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Digital Archive International History Declassified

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  • January 24, 1973

    Memorandum from Ronald I Spiers to the Deputy Secretary of Defense, 'US – French Military Cooperation: Status Report'

    Description of weapons safety talks between US and French nuclear weapons technicians. The US team is impressed that the French employ safety tactics that are on par with US practices. A third talk would help cover any remaining issues related to safety, and would also be a time to discuss underground nuclear testing by the French. The French continue to press for more technical assistance for their missile program.

  • January 24, 1973

    General Staff of Defense (SMD) Summary Report of the Ministerial Meeting of the NATO Defence Planning Committee (Bruxelles, 6th December 1972), sent by Minister of Defense Tanassi to Prime Minister Andreotti

    Summary of the Defense Planning Committee discussions about the Action plan 1973-78, the problem of standardization, and the common infrastructures program of NATO. It is concluded that there is no realistic alternative to US forces in Europe, and that signs of positive change in Soviet intentions should not be trusted.

  • February 03, 1973

    Memorandum from Helmut Sonnenfeldt to Henry A. Kissinger, 'Missile Assistance to France -- New NSSM'

    Laird has made four practical recommendations on how to proceed with French/US nuclear relations. Laird's four points involve information on nuclear effects simulator types, the sale of small simulators, general hardening technology, and/or ABM intelligence. The US has given as much technical assistance as possible thus far within the current guidelines, and it is up to the president to address the issues related to changes in policy to continue the assistance. He is urged to consider especially the impact such aid would have on relations with the UK and the Soviet Union, but we should not cut off all assistance while these issues are being addressed.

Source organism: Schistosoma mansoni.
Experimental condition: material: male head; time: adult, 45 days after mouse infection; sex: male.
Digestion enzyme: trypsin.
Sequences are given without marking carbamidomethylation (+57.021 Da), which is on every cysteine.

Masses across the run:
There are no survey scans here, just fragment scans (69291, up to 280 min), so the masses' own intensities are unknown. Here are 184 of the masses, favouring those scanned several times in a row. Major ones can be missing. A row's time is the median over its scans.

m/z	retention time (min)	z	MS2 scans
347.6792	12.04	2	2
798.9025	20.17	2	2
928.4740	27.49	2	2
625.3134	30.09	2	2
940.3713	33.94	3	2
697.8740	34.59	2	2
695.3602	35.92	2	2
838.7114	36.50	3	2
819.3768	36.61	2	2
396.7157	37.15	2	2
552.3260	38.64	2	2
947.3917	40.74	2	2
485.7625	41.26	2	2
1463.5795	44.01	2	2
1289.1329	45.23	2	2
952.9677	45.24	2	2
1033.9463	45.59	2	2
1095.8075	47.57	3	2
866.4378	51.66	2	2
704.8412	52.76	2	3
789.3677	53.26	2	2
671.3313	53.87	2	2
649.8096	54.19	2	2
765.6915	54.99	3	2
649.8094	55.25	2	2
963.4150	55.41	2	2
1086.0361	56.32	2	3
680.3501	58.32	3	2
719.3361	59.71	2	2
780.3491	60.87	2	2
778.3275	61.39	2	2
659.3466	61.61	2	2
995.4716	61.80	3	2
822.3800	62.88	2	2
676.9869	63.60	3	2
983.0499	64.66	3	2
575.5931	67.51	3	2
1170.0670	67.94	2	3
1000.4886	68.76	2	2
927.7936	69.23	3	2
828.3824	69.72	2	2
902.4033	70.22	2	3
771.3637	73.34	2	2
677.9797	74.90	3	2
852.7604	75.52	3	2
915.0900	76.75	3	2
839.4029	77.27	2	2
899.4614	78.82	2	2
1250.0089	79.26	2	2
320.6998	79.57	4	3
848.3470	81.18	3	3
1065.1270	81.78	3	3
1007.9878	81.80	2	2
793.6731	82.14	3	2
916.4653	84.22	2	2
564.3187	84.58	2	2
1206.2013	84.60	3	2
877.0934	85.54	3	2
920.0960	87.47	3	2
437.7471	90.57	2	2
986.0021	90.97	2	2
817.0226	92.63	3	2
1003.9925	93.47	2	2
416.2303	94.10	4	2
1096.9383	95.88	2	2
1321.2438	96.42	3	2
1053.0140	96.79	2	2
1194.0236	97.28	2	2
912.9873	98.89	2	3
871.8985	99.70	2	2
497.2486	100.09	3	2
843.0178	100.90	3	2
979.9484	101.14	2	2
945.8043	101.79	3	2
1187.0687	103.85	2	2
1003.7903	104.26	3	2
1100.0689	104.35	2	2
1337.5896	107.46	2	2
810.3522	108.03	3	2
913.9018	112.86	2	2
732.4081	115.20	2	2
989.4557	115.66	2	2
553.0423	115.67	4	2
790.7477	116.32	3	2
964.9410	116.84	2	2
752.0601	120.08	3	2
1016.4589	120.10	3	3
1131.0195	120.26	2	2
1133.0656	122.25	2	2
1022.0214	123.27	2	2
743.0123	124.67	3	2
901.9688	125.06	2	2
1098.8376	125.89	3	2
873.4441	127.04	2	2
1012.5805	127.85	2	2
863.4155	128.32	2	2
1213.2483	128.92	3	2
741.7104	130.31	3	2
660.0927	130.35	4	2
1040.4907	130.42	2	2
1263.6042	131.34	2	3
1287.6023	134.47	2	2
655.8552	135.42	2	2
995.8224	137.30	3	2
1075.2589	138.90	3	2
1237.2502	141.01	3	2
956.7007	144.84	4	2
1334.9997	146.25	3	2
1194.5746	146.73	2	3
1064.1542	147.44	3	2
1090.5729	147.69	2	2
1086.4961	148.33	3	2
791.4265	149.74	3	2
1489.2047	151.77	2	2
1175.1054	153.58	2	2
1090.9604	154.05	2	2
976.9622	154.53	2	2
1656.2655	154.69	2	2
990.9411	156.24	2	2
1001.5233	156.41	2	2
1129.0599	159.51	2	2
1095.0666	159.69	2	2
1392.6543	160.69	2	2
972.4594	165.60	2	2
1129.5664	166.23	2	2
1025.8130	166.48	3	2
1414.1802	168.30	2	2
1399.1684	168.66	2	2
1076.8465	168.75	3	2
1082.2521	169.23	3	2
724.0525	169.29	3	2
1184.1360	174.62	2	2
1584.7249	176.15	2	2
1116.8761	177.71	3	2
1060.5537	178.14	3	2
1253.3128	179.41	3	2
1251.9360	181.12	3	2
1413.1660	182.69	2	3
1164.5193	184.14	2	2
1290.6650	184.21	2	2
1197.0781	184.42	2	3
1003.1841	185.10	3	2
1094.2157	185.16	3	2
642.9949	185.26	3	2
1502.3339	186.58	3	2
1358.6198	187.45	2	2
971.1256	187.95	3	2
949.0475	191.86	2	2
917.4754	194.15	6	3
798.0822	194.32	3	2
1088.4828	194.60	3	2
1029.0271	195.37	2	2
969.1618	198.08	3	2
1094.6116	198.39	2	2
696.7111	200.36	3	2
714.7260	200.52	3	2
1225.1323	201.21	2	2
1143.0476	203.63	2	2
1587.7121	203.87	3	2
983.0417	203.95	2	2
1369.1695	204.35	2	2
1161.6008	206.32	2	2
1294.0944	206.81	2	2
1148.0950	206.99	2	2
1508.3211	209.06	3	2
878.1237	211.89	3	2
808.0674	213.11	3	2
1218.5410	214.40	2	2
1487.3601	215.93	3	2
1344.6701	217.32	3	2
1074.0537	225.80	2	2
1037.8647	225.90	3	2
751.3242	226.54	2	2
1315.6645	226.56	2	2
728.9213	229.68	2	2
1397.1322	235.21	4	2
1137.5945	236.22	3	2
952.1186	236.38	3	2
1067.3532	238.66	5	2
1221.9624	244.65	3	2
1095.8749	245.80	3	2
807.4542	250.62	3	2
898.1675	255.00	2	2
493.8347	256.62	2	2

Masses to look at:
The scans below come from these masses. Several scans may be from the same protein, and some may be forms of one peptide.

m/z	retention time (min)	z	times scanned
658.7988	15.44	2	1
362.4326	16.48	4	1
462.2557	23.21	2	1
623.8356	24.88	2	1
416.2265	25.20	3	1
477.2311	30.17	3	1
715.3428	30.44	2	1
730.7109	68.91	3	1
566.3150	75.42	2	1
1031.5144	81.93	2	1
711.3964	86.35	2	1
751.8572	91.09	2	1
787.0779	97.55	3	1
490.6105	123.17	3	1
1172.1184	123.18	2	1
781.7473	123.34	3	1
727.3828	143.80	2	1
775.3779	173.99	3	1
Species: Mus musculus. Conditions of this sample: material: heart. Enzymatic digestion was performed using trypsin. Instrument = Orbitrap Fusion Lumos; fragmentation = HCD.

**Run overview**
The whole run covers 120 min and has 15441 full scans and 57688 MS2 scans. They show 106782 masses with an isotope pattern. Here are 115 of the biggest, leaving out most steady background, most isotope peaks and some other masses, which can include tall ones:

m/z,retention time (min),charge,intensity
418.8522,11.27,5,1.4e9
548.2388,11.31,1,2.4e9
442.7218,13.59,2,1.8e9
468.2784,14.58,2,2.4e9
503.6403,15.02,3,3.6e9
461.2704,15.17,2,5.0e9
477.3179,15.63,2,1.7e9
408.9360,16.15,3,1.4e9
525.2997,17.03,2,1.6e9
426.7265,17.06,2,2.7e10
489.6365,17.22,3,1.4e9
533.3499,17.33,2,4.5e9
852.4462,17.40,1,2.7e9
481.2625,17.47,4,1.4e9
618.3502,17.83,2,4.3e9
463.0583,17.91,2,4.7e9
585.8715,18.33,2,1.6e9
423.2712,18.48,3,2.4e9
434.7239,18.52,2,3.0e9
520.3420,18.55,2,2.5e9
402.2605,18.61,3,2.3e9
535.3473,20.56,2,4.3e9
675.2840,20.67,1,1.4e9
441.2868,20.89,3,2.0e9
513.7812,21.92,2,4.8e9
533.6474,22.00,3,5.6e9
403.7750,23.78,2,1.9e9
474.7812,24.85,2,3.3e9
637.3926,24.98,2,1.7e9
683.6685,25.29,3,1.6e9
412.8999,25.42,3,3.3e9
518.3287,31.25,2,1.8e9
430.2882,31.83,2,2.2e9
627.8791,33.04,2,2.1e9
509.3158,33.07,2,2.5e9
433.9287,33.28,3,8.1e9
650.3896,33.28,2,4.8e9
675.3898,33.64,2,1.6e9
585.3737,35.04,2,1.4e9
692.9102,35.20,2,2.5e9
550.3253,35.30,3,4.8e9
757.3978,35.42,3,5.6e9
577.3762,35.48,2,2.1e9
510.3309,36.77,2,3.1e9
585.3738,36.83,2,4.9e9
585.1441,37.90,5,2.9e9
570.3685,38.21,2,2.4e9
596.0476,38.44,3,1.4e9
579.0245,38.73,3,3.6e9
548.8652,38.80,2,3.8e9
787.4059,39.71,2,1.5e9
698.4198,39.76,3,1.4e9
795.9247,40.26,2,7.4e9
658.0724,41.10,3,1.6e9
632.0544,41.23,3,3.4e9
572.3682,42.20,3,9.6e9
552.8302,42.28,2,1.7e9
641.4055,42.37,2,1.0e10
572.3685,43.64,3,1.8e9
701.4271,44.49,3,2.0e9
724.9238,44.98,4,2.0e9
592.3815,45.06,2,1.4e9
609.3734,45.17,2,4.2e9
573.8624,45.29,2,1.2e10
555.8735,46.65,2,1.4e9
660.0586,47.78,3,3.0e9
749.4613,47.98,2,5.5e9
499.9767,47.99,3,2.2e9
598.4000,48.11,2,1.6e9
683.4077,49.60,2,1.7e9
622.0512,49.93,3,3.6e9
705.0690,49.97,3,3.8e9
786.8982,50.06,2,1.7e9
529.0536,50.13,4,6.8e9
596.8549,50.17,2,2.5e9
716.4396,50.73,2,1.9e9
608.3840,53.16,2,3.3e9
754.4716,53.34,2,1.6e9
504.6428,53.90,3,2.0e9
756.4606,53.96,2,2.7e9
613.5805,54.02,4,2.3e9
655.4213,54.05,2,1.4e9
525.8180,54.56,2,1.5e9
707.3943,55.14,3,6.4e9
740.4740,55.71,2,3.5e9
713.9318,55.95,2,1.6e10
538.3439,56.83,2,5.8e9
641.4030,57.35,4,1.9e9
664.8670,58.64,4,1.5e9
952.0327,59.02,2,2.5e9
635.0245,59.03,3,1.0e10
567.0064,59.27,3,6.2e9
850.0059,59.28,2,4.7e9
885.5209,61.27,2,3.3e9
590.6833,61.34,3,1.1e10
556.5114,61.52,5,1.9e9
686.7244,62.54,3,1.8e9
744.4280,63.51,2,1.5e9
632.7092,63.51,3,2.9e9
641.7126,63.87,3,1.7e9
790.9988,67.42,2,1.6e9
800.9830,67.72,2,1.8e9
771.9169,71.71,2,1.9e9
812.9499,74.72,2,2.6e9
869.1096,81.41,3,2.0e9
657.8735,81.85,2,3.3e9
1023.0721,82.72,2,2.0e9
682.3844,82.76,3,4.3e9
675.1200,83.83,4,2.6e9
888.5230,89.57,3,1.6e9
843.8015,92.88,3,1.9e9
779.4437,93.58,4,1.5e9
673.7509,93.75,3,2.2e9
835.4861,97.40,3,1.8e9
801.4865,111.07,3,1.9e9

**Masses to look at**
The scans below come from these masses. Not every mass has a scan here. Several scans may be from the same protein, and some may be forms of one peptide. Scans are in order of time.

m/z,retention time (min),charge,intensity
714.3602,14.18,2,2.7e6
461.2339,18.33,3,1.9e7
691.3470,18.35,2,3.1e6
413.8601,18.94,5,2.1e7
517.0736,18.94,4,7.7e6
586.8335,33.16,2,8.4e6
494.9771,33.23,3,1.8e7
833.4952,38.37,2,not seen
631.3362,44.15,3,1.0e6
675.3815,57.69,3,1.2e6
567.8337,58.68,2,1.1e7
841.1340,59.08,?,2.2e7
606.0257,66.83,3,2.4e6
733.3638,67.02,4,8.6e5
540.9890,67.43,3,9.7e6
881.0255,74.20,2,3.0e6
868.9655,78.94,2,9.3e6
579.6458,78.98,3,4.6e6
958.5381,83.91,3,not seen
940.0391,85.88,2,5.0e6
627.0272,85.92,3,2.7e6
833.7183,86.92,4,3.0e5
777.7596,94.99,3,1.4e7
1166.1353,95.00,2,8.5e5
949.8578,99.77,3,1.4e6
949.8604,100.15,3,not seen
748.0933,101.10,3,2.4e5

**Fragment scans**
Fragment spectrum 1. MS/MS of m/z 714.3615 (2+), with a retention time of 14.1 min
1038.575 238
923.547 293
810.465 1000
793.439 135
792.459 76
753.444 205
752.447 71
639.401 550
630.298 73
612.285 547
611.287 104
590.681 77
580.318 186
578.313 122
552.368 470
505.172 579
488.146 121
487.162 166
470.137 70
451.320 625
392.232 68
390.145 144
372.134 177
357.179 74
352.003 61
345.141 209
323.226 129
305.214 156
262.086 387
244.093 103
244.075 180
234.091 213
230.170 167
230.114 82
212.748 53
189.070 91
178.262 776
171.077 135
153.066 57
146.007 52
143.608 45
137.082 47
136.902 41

• March 09, 1973

    Cable from Dutch Embassy in Warsaw to Ministry of Foreign Affairs, 'North Korea'

    Reports that the Belgian Embassy Counsel received the North Korean Counsel in his home, where the latter noted the establishment of a North Korean information bureau in France and a trade bureau in Finland, and proposed a formal or informal visit to Brussels. The Belgian reply was noncommittal; the North Korean also announced his intention to visit the Dutch Embassy.

  • March 13, 1973

    Internal Memorandum of the Dutch Ministry of Foreign Affairs, 'Contacts with North Korea'

    A memorandum from the Dutch Government which argues the benefits of opening informal contacts with North Korea.

  • March 14, 1973

    Cable from Dutch Embassy in Brussels to Ministry of Foreign Affairs, 'North Korea'

    Schmelzer states he would like to be informed of the Belgian government's reaction to the report of the Belgian Embassy Counsel in Warsaw's report on his informal meeting with the North Korean Counsel.

  • March 15, 1973

    Cable from Dutch Embassy in Brussels to Ministry of Foreign Affairs, 'North Korea'

    Van Schelle reports that pending the outcome of an investigation the Belgian government has told its Embassy in Warsaw to avoid further contacts with the North Koreans. Furthermore the Belgian Embassy in Bern will look into a presumable visit to Switzerland by a highly placed North Korean and possible motivation of the Swiss to establish a North Korean trade office. The Belgians have reiterated their restrictive standpoint and have no current intention to recognize North Korea

  • March 21, 1973

    East German Ambassador in Mogadishu Herklotz, 'Note About a Conversation with the USSR Ambassador to the SDR [Somali Democratic Republic], Comrade A. Pasiutin, on March 15, 1973'

    The two ambassadors discuss relations between East and West Germany, as well as Somalia President Siad Barre's trip to visit Arab states.

  • March 28, 1973

    Letter, Ahmet H. Ozbudun to C.V. Narasimhan, "Growing Ties with Pyongyang"

    Ozbudun sends Narasimhan a report on growing ties with Pyongyang, UNCURK session, document concerning last week's confidential letter, and North-South dialogue.

  • April 19, 1973

    Memorandum from Helmut Sonnenfeldt to Henry A. Kissinger, 'US Assistance to the French Missile Program'

    Sonnenfeldt worries about documents concerning French nuclear aid passing through so many hands that their security is at risk; Kissinger is to tell Richardson to be as discrete as possible. Richardson has recently sent Galley information on the new areas of U.S. aid to France and of the talks that will be used to implement such aid. He informs Galley that we are willing to go ahead on the four areas recommended by his predecessor Laird: information on nuclear effects simulators; sales of small simulators; hardening technology; and ABM intelligence.

  • May 01, 1973

    Report by Diplomatic Advisor of the Prime Minister Andrea Cagiati, 'Atlantic Declaration'